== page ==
Every person’s most valuable asset is time. We only have a finite amount. We’re not even sure how much we get.
Don’t ask me why this post begins so bluntly. Maybe for the same reason my book on editing talks about death at the beginning. Maybe it’s the gray skies outside of the bookstore where I’m sitting right now. Maybe it’s lack of sleep over the last few days due to a lingering cough seemingly brought on by allergies.
Maybe it’s recently experiencing the rapidity of time that every new parent knows. (Where’s the sweet baby boy who’s suddenly been replaced by a two-year-old tantrum thrower?)
Maybe it’s the thoughts that couldn’t help but invade my mind as I struggled to fall asleep last week. Eventually, if you think long enough about what’s going on in your life, you come around to the brutal fact that you just don’t get much time.
It’s not that you don’t get enough time to write during the day, though that might be true.
And you just need to admit to yourself right now that you’re likely never going to finish your Netflix queue or your to-read shelf. (That last one is hard for me to reconcile.)
You don’t have enough time. Period.
Unless you’re one of the fortunate few, you likely won’t get to accomplish all you want to before your number is called.
I know. How’s that for encouraging?
Here’s my point: this is why your reader’s time is so valuable.
They can only make so many choices in life, and you’re hoping they choose to read you. Out of the millions of other options given to them today, you want them to invest their precious time in your words, your worlds, your mind, your book.
That’s why every writer’s deepest problem is self-doubt.
Ultimately, we doubt we’re worth someone else’s time.
We fear being cast aside for something, or someone, better.
And because our books are part of us, the babies we nurture with care before launching them into the world with no supervision whatsoever, we struggle mightily to separate our identities from our ISBNs.
We are our books, and if someone doesn’t like our books, they must not like us.
Maybe that’s hyperbole, but it’s probably closer to the truth than you’re willing to admit.
Just consider the results of this Twitter poll:
If you’re a #writer, how often do you fight self-doubt?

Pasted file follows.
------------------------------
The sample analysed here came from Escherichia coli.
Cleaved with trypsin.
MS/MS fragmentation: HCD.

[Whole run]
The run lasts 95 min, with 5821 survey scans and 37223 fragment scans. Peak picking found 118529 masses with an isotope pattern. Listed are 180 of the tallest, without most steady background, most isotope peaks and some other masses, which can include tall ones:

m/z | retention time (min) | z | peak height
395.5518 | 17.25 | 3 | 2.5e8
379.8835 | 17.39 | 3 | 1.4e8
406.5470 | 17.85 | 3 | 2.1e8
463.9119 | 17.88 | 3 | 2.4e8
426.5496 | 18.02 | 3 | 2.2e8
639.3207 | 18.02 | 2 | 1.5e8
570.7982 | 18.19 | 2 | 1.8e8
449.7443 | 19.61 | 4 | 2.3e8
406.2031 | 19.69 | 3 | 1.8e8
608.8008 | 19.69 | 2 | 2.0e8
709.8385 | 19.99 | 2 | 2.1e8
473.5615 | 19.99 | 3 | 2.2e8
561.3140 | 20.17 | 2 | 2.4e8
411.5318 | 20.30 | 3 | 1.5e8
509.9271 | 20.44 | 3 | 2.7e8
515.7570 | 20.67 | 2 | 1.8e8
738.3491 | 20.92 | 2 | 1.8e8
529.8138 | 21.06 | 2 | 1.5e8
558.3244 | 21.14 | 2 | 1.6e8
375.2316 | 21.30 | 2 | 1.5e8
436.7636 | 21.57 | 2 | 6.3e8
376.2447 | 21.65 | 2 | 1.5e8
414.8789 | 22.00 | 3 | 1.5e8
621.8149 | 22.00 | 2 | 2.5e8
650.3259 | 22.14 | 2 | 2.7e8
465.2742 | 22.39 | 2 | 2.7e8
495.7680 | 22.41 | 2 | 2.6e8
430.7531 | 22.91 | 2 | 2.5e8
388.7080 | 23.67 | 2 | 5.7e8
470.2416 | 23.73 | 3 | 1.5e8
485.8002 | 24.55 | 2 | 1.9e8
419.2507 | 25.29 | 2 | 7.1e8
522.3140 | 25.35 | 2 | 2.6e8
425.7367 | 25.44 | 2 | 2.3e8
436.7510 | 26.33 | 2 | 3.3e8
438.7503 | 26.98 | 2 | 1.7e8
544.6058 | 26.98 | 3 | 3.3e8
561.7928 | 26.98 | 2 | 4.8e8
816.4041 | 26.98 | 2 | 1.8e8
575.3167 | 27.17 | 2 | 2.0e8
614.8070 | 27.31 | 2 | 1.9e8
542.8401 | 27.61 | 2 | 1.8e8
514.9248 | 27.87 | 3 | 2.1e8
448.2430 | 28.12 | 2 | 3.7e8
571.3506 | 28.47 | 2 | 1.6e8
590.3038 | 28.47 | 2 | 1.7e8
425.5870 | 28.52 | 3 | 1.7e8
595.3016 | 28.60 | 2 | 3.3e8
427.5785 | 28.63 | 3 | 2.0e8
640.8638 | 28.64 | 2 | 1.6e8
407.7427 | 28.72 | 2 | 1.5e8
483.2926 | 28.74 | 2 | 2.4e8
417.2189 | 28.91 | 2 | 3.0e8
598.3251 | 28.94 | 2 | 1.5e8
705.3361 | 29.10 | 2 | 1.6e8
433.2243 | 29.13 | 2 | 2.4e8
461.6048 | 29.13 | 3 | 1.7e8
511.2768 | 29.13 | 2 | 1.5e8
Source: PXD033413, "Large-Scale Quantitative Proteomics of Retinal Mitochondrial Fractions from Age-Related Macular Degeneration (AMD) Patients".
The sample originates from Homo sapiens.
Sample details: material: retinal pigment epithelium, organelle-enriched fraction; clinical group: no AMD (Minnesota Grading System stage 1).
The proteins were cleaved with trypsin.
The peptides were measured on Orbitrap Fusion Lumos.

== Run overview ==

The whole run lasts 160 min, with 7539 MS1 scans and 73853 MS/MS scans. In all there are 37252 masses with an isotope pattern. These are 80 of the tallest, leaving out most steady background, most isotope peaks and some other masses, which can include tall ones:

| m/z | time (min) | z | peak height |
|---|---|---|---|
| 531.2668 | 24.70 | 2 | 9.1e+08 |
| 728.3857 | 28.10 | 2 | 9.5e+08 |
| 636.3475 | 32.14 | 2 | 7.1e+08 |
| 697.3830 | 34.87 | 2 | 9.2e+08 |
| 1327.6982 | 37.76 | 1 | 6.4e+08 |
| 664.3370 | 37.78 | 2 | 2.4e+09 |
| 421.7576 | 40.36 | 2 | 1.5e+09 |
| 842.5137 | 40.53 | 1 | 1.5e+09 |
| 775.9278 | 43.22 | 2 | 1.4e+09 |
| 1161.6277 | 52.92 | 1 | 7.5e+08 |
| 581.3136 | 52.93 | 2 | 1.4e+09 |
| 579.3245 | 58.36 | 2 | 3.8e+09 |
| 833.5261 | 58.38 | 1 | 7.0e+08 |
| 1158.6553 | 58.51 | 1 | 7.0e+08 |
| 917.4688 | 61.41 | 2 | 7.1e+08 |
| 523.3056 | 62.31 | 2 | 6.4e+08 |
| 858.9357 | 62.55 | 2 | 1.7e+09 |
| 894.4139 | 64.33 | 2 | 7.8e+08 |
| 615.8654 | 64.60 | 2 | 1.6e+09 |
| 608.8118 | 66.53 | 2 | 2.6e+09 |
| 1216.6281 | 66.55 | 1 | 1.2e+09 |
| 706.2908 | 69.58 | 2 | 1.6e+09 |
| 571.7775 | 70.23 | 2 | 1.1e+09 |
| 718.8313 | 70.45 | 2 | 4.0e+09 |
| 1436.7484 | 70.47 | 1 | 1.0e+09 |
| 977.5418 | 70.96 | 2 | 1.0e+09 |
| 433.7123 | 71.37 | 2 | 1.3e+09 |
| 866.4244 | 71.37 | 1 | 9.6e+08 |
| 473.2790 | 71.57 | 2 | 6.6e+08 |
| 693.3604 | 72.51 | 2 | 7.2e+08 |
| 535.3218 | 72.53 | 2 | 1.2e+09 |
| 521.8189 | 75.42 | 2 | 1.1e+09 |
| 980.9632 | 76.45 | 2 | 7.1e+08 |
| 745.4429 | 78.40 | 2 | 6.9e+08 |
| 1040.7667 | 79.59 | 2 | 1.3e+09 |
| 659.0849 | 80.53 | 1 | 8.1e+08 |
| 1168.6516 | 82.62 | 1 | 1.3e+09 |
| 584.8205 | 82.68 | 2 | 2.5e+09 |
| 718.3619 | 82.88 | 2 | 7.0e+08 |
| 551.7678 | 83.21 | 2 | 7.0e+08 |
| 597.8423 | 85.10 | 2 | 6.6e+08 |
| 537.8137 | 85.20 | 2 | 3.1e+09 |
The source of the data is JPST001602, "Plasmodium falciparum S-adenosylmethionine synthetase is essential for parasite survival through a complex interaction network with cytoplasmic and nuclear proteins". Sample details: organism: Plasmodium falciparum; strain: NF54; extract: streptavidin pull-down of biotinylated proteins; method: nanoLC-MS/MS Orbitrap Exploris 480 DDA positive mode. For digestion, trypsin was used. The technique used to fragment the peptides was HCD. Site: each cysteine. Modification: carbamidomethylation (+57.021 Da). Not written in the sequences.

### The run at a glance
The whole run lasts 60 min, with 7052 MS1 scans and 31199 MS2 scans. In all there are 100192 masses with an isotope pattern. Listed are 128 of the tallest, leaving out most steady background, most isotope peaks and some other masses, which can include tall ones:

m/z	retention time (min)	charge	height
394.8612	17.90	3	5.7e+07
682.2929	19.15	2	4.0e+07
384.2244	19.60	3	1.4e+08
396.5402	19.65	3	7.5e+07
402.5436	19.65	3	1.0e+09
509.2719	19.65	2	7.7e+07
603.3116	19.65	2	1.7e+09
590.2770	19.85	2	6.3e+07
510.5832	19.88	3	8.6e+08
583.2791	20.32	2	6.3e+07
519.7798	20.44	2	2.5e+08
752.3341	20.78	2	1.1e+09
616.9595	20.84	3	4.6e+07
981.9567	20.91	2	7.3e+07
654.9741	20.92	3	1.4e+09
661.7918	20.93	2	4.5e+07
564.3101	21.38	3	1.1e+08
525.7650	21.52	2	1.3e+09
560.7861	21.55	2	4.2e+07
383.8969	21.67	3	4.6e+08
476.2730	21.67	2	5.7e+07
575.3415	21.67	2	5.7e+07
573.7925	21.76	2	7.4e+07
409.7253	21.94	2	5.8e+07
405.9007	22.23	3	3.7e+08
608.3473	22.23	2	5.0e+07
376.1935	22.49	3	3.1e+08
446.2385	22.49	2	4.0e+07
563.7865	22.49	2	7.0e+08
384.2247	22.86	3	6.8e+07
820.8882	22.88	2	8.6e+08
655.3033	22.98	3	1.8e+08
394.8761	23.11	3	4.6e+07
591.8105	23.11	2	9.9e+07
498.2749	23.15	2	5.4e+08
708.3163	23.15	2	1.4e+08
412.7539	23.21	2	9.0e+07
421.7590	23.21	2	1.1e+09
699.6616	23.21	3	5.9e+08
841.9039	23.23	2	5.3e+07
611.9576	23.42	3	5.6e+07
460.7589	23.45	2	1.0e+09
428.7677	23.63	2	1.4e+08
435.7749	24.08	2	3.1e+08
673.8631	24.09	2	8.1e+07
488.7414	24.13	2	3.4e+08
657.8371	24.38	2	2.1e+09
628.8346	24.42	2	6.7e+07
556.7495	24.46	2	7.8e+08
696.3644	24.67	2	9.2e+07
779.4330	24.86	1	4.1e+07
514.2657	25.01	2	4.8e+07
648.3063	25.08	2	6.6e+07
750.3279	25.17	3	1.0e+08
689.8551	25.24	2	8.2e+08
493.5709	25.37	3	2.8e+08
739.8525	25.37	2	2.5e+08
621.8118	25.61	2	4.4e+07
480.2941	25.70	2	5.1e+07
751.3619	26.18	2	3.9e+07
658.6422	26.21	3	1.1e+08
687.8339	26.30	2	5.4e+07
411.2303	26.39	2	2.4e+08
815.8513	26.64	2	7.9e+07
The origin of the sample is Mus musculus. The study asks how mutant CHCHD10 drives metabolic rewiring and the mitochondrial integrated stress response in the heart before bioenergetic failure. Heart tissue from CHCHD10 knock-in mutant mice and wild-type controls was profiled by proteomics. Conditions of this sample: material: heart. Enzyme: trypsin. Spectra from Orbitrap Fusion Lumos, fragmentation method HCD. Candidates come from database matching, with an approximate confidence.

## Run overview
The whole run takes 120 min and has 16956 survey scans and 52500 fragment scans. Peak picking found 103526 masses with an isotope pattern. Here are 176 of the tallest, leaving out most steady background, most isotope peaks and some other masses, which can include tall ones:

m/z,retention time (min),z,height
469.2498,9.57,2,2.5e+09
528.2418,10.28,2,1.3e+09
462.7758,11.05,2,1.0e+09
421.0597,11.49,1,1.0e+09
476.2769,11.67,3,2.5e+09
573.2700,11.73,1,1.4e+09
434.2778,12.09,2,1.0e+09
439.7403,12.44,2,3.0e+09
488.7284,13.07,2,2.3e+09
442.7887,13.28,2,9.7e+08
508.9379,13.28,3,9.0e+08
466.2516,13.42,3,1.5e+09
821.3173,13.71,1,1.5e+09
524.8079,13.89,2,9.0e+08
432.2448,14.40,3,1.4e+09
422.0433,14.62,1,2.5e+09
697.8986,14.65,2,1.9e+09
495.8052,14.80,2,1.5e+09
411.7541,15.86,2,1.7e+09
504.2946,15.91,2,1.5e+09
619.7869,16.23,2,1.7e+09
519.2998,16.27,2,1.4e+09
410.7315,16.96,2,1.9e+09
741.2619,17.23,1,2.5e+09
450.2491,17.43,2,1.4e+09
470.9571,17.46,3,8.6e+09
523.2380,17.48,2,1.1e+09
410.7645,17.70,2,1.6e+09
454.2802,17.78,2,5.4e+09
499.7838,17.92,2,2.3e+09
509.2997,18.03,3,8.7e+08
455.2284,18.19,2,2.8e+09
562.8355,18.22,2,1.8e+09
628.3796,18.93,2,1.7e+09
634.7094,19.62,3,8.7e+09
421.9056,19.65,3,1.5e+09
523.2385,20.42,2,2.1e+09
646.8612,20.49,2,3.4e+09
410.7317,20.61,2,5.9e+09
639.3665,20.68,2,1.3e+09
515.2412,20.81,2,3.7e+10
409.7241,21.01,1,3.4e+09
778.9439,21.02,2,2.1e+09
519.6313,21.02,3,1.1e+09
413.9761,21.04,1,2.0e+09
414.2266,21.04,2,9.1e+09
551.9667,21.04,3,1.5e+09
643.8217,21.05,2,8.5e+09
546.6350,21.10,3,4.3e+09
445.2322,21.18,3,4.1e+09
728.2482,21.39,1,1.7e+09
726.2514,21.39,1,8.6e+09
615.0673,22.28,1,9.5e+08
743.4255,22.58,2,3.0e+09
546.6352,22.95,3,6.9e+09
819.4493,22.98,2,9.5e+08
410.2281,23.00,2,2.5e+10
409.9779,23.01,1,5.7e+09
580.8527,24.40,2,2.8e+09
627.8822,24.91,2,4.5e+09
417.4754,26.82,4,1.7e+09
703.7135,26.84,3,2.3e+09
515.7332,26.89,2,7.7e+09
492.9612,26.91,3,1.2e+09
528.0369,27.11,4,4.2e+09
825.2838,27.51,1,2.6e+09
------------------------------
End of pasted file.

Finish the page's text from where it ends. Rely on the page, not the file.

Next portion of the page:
— Blake Atwood (@batwood) September 28, 2017
It almost seems that if you don’t doubt yourself as a writer, are you really a writer?
How presumptuous is it of me to think that anyone would want to read these words?
But I’ve learned a few things in the last three years of full-time freelance editing and writing. After writing what has to be more than a million words over my various jobs, I haven’t learned how to kill doubt.
But I have learned how to bury it.
Do the work every day without expectation.
Do the work: A writer writes. If you’re not writing on a consistent basis, you’re not a writer. You’re a wannabe.
Every day: A plumber doesn’t get a choice whether to show up to work every day. If your goal is to write full-time, you need to show up to your job every day. Maybe you can only invest ten minutes. If that’s it, don’t miss those ten minutes!
Without expectation: Those pie-in-the-sky dreams of NYT bestsellerdom? Banish them. That desire to quit your day job and live off your royalties? Forget it (and ask a mid-list author about their royalty checks.) That hope that Oprah will endorse your book or Ridley Scott will option your novel? Abandon all hope ye who enter into publishing.
In a recent interview, Elan Mastai, author of the excellent and fun read All Our Wrong Todays, said, “What you can control is the actual writing itself. . . . Each word, one at a time. That’s what you can control, and that became my mantra. Just focus on the writing, figure out what your strengths are, figure out what your weaknesses are, try to make your strengths better, try to make your weaknesses stronger, and just keep plugging away, basically, and not even worry so much about how it’s going to be received, what the reviews are going be like. Just worry about every single day, doing the best writing you can. ”
The only expectation you should set is for yourself to have daily done the work that grows you as a writer.
Because when you achieve that very achievable goal, everything else is icing.
You may very well write a New York Times best seller, quit your day job to write full-time, and have Oprah name your book in front of millions. But if you never expect that—or any other accolades, including adoring fans, five-star reviews, winning awards, or raking in the cash—you won’t doubt yourself as a writer. You won’t be working toward an external reward that may never come.
Rather, when you do the work for the sake of the work, your reward is the work.
Journal of a Novel is comprised of letters that John Steinbeck wrote to his editor while working on East of Eden, one of my top five favorite books. In Journal, Steinbeck wrote, “Even if I knew nothing would emerge from this book I would still write it.”
Go and be likewise.
Sources and influences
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